a bunch of former jpl employees on staff. host: kelly from massachusetts on our independent line. caller: you said you are giving companies $1.1 billion. why are we giving them money to reinvent the wheel? we already have the technology to get into space. why aren't we sharing the technology? guest: the companies are using nasa's technology to get into space. the space shuttle was an incredibly capable vehicle, but was not a cheap vehicle. it had a lot capabilities that we did not need. it was a vehicle that was good for lower earth orbits. they build two capabilities to replace it. the other is to go beyond lower earth orbit, but we did do with the apollo program. the space shuttle was a very high-tech vehicle but it wasn't the right vehicle for where we're going now. host: here are some numbers from 2011, looking at contract awards that were given how. host: these funds were given to companies. a question from monty on twitter. guest: the commercial applications can seem far- fetched. if you can find water, water can be turned into fuel that you can use to power a rocket. it can be use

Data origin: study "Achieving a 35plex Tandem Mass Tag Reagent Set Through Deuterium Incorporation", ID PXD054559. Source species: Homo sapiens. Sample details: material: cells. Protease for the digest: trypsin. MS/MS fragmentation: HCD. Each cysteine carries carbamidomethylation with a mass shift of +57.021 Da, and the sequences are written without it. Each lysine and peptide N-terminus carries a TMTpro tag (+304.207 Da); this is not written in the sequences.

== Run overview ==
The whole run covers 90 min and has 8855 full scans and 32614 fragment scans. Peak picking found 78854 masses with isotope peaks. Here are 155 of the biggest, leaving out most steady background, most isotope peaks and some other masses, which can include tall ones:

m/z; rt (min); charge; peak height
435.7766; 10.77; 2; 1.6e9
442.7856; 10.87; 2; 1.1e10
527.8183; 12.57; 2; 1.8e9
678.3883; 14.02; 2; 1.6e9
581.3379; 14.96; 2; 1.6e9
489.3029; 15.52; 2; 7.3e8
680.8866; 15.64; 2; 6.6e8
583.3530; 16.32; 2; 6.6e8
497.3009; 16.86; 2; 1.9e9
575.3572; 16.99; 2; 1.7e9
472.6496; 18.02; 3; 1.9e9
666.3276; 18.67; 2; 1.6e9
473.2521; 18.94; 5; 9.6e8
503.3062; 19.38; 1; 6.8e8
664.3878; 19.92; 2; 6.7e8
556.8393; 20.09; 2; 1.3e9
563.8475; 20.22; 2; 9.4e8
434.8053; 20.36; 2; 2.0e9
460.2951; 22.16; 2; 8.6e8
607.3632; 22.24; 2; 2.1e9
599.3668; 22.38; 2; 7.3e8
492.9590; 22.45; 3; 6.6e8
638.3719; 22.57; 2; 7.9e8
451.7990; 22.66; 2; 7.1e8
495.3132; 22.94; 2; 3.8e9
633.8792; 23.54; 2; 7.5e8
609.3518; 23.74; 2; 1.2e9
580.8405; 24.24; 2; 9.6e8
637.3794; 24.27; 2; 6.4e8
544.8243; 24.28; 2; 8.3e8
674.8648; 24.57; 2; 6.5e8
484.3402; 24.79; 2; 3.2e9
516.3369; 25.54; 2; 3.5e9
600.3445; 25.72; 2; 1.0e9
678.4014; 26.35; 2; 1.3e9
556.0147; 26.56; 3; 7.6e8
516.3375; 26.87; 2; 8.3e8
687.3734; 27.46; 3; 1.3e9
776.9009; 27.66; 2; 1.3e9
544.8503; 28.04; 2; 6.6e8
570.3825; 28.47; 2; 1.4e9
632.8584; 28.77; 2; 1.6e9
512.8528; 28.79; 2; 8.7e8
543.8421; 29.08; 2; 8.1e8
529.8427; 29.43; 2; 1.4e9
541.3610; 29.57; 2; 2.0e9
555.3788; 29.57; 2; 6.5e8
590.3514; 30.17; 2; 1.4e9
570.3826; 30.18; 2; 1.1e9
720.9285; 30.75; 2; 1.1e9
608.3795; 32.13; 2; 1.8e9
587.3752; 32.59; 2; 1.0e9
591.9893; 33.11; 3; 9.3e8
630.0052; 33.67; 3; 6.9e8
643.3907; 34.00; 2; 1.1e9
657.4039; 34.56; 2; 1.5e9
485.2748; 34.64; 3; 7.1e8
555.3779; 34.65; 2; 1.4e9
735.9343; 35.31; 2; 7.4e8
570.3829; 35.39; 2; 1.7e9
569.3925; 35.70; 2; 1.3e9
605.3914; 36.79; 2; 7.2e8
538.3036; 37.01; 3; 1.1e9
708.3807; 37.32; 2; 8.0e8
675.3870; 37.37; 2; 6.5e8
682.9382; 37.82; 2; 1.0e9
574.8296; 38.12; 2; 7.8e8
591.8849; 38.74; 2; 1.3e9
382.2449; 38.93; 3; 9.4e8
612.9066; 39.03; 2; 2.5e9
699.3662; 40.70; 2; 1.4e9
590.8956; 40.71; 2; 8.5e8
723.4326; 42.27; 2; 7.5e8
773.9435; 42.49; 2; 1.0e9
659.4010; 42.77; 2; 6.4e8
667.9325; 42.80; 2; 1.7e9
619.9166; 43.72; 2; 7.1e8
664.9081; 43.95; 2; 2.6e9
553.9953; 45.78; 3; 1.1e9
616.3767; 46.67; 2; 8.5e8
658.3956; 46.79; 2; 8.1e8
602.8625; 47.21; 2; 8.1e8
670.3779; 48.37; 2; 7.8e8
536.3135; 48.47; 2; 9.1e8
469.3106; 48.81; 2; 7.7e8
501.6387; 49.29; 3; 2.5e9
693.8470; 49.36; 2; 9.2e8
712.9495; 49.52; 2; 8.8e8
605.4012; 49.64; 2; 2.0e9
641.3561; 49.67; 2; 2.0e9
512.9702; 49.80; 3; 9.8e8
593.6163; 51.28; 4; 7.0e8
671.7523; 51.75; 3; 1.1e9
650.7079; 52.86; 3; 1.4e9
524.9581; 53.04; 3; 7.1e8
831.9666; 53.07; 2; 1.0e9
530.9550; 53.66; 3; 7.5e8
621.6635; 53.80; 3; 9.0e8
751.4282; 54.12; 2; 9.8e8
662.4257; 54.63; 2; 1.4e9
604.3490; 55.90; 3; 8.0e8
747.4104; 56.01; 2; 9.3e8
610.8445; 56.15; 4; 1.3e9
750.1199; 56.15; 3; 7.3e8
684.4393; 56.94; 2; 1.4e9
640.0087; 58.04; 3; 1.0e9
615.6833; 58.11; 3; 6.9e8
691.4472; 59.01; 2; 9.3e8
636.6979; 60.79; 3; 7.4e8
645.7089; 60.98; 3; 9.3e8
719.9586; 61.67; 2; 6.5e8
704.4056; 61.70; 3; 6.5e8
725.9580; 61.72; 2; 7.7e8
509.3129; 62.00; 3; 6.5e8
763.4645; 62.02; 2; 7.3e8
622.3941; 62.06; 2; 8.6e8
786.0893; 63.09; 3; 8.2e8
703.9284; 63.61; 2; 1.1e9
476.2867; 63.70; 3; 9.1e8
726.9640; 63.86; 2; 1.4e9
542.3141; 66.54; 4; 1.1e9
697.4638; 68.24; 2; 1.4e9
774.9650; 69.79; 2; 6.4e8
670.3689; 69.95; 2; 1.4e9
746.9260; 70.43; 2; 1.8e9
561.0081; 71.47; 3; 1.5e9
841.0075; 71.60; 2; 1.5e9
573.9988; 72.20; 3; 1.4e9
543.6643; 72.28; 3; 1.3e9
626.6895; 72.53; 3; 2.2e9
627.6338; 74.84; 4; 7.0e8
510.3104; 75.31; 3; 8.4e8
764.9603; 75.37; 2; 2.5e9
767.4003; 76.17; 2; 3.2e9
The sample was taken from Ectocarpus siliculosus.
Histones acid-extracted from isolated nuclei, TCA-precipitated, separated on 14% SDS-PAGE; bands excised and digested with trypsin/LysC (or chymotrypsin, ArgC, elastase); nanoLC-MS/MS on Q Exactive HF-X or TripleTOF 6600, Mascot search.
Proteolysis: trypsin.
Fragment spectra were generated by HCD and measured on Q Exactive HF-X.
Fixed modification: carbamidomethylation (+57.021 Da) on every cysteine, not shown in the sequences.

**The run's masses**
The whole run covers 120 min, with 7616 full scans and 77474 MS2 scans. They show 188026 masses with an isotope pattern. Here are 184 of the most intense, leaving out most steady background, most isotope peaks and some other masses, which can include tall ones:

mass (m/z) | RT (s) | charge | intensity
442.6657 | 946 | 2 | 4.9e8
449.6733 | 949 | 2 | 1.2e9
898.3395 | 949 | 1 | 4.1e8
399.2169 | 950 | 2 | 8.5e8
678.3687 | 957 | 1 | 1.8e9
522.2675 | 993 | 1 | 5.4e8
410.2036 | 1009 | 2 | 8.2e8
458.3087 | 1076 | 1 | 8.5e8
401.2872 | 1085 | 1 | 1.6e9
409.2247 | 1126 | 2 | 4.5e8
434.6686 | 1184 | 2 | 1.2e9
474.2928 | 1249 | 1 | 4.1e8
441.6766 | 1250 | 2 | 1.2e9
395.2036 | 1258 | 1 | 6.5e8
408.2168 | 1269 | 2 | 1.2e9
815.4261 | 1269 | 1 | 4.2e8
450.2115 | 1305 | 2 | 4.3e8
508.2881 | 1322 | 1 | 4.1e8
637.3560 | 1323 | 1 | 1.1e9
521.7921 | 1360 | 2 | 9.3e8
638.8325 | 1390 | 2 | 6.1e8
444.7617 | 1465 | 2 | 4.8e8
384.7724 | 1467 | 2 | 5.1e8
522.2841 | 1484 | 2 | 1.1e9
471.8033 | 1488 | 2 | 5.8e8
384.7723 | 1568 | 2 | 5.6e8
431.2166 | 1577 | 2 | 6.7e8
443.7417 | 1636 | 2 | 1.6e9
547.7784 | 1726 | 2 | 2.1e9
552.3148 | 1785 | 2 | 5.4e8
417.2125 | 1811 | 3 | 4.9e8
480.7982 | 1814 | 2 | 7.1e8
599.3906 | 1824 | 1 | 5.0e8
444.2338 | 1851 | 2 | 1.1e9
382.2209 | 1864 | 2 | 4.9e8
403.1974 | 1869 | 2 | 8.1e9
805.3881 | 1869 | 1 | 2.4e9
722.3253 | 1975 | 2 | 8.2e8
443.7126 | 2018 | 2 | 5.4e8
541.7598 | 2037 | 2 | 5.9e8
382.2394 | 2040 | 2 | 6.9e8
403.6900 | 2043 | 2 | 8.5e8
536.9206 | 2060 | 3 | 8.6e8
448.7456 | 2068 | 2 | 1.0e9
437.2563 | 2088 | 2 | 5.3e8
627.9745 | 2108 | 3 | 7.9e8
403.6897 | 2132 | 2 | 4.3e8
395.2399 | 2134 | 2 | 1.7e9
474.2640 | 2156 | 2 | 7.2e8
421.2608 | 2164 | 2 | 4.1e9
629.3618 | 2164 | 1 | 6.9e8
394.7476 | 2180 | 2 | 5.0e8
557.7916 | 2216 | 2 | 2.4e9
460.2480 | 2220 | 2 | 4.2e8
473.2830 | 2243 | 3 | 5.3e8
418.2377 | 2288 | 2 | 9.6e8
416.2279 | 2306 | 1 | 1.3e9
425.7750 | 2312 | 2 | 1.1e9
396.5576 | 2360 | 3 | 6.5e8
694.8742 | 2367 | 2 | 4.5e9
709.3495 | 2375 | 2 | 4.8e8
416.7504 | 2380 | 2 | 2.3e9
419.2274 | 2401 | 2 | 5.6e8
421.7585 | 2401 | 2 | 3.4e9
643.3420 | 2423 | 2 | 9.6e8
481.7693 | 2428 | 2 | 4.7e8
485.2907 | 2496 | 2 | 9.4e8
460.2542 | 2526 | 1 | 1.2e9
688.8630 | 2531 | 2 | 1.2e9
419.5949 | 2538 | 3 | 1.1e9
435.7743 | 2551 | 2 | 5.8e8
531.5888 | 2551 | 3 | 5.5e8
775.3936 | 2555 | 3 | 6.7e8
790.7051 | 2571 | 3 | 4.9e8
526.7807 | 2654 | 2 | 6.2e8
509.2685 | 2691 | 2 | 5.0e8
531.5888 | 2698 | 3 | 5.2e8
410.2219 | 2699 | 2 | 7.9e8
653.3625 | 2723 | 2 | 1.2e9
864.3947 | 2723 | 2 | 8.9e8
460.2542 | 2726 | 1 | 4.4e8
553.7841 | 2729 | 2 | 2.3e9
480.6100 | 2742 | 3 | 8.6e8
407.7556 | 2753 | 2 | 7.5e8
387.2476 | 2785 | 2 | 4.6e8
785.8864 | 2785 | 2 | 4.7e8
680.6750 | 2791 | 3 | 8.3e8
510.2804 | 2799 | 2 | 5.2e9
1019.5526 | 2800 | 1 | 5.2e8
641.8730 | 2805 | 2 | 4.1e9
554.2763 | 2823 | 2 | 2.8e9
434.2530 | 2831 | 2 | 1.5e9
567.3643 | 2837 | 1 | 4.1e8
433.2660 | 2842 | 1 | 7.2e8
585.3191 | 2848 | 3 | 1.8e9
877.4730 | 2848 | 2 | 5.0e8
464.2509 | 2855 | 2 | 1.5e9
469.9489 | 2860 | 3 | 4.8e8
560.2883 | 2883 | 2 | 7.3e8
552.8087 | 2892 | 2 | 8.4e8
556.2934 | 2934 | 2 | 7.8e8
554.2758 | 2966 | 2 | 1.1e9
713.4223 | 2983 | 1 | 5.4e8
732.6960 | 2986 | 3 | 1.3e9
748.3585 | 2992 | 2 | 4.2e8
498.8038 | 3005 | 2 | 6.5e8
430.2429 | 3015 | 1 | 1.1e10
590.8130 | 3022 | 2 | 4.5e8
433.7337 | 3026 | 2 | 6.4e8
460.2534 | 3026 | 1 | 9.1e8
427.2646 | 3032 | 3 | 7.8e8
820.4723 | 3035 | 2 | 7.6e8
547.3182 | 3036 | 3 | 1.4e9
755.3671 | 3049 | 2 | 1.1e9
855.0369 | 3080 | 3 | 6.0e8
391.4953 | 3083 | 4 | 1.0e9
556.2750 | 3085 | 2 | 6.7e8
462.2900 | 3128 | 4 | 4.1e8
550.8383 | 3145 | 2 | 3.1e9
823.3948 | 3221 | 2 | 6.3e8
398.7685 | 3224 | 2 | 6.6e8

us do it to request this wee. >> hubert humphrey. on c-span3. >> now nasa engineers at the jpl in california give an update on the mars rover curiosity mission. they talk about the space craft landing on mars earlier this week and show pictures. this is about an hour and 10 minutes. >> welcome to the jp el. we are holding our finalists conference for the week. -- our final conference this we. >> this week, we have had a tremendous success in landing on mars and the beginning of the exploration of a new world. we're going to hear from a senior software engineer who will give us a preview of what's coming up in the next few days for the rover. first, we're going to hear from the descent and landing team. they have been poring over the data and have some new details for us. first, i want to introduce the lead, adam, and his deputy, miguel san martin. >> thank you, veronica. we have a talented panel here for you today. miguel and i wanted to be the ones to introduce them to you. leading off the rotation, the operations lead for descent and landing. from the johnson space flight cen
Search Results 0 to 7 of about 8 (some duplicates have been removed)